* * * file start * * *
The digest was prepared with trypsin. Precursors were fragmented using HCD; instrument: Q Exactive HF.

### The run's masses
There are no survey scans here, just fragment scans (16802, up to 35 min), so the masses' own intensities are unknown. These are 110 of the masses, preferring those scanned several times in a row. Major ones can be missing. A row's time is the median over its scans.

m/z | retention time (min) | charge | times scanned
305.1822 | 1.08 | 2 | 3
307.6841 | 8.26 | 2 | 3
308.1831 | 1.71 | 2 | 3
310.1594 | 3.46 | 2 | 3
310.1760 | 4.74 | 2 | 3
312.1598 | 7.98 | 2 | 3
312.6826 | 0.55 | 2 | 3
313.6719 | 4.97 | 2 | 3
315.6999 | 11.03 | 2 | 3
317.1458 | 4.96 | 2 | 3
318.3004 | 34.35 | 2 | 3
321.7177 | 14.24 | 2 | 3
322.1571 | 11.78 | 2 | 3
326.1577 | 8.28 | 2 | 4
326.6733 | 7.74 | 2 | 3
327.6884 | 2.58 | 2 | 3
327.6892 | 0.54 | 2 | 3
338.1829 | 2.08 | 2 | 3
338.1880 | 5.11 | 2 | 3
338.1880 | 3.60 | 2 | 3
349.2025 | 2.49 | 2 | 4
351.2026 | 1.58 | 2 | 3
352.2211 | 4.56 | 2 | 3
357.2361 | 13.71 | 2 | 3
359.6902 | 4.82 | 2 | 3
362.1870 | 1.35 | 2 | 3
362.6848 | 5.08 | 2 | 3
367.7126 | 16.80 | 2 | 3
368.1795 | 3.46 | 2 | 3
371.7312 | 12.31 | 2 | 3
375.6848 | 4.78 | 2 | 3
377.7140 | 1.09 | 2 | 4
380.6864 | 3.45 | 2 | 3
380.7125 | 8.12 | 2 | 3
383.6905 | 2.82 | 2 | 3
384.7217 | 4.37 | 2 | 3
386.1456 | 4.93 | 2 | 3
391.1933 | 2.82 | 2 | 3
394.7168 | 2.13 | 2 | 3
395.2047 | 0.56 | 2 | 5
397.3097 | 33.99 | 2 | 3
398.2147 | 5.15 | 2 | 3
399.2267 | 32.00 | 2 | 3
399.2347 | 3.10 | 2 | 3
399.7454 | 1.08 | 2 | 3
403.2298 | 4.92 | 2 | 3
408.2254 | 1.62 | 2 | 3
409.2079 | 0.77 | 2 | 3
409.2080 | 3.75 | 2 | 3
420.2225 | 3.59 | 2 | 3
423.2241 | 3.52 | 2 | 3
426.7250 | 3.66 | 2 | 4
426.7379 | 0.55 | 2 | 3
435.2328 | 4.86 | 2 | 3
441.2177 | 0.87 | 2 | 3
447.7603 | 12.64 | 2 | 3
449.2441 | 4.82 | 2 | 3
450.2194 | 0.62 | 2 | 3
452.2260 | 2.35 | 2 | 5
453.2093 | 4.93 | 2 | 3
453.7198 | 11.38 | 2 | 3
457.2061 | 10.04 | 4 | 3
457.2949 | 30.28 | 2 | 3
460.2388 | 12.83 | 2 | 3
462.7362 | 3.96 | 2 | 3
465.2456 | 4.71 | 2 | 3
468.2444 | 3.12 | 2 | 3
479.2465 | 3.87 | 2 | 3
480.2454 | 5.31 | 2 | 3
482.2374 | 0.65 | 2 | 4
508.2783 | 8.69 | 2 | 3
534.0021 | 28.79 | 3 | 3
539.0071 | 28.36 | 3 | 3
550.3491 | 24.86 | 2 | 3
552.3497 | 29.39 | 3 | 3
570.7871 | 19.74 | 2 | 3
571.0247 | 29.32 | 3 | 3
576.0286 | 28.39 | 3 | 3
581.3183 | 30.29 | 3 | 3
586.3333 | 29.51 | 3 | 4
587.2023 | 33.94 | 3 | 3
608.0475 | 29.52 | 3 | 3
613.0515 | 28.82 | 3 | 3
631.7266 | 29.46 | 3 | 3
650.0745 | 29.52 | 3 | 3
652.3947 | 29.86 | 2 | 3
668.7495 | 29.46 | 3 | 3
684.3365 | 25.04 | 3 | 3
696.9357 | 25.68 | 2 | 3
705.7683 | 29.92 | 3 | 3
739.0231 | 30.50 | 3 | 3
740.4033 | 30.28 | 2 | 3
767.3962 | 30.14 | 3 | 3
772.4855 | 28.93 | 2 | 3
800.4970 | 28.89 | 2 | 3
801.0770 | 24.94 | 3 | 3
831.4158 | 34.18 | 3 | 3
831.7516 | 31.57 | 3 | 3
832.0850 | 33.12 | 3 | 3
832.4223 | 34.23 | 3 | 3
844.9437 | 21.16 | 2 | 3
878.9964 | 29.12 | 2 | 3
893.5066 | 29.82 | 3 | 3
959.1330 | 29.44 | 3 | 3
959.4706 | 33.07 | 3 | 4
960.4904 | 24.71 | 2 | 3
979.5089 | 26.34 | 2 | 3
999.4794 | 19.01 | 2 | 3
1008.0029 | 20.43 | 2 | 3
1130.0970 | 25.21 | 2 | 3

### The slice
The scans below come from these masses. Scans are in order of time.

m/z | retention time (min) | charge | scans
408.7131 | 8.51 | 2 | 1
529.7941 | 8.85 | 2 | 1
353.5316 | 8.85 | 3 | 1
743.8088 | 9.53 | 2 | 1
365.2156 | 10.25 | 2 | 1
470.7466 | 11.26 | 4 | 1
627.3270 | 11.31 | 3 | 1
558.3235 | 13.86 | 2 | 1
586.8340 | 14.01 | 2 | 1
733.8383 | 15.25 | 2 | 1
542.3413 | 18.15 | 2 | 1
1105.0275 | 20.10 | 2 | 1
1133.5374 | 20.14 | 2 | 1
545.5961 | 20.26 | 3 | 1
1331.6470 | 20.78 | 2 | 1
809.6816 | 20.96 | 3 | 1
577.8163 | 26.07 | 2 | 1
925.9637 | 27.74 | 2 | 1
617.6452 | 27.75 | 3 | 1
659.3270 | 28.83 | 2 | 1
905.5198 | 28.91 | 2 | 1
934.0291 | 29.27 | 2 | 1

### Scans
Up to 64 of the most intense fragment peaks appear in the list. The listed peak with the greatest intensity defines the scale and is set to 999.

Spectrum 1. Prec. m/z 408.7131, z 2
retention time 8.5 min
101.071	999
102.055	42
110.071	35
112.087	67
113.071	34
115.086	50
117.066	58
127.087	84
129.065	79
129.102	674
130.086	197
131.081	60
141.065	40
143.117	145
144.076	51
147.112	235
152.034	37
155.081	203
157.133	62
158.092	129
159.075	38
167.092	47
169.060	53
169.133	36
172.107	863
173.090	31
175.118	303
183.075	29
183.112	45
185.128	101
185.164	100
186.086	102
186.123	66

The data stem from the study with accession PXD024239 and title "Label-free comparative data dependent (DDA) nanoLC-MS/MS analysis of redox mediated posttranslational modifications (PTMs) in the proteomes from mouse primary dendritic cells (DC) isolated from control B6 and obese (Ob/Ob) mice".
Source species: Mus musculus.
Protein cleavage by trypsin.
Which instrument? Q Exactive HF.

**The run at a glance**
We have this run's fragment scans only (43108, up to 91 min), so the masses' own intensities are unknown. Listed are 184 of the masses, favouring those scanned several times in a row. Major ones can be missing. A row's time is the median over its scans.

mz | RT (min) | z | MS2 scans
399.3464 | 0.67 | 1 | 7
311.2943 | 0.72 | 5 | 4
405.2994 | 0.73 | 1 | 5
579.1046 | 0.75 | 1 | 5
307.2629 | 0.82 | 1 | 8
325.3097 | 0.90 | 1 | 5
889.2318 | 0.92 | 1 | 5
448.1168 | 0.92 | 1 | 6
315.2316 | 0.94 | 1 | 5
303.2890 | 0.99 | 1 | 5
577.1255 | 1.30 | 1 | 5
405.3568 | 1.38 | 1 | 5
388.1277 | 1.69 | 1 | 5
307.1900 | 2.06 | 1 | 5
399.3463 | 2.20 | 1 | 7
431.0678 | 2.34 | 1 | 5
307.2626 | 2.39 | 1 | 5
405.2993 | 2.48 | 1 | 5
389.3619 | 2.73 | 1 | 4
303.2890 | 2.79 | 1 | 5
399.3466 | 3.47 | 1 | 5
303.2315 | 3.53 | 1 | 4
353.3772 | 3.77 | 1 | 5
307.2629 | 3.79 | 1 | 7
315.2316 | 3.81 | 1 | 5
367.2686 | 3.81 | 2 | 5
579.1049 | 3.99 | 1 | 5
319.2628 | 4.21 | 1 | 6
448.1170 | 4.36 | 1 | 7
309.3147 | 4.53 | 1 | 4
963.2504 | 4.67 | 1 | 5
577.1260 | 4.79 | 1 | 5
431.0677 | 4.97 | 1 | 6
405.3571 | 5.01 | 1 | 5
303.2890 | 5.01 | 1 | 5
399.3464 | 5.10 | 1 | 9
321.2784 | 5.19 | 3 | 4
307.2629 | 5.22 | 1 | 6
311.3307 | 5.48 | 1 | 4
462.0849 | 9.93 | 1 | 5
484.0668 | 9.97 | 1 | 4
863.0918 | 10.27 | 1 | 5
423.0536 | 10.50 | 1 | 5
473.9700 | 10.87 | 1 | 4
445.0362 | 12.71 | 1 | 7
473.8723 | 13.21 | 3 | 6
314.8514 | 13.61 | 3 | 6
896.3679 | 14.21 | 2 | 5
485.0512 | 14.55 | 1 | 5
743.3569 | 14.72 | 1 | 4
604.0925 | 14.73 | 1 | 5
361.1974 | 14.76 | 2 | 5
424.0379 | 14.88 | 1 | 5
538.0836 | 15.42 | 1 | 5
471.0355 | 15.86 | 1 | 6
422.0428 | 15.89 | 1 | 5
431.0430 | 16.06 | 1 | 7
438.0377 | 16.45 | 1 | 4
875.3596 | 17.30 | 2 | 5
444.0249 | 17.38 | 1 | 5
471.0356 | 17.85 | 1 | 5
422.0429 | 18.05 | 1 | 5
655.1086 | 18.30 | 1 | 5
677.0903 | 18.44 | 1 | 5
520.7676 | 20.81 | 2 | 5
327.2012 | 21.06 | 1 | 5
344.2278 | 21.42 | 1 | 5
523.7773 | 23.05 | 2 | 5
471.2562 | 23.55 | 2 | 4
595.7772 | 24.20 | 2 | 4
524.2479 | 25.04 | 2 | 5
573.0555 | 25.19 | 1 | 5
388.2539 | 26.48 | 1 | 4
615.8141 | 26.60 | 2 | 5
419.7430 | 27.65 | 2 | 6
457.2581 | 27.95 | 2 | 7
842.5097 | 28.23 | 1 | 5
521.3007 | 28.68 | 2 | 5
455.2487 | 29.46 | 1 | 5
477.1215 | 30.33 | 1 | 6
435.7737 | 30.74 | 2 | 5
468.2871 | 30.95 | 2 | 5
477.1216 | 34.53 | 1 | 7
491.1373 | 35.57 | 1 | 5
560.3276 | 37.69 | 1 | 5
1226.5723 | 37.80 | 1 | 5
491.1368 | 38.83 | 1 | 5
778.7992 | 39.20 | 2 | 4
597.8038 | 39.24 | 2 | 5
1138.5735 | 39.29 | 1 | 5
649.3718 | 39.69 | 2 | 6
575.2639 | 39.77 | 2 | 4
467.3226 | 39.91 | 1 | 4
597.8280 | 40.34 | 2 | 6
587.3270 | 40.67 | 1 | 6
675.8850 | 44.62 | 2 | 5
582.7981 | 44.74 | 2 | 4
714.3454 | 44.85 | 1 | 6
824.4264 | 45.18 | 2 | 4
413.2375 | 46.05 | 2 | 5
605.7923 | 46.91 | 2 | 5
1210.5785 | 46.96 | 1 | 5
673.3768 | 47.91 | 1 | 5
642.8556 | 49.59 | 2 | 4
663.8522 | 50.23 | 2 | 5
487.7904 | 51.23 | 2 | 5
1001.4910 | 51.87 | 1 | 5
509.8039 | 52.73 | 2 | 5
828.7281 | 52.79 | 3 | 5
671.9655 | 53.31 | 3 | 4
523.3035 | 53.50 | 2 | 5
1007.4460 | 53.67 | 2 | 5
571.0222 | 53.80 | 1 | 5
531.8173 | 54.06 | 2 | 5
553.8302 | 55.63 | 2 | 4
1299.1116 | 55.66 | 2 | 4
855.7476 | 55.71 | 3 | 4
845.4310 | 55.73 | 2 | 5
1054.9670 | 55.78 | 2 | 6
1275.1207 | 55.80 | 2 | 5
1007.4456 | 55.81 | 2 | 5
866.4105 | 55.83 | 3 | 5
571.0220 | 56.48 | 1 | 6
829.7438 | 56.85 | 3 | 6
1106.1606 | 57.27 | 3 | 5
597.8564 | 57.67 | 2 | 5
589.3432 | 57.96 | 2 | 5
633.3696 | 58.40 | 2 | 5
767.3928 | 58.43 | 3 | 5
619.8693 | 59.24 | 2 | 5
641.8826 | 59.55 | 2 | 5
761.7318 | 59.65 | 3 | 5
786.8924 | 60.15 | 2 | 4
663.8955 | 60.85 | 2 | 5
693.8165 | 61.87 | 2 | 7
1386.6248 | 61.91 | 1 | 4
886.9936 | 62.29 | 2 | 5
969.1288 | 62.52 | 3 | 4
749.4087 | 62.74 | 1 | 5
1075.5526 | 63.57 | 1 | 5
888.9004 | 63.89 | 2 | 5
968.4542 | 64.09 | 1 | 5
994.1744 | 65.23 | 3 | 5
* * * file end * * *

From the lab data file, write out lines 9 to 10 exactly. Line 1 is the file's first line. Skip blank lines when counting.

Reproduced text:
310.1760 | 4.74 | 2 | 3
312.1598 | 7.98 | 2 | 3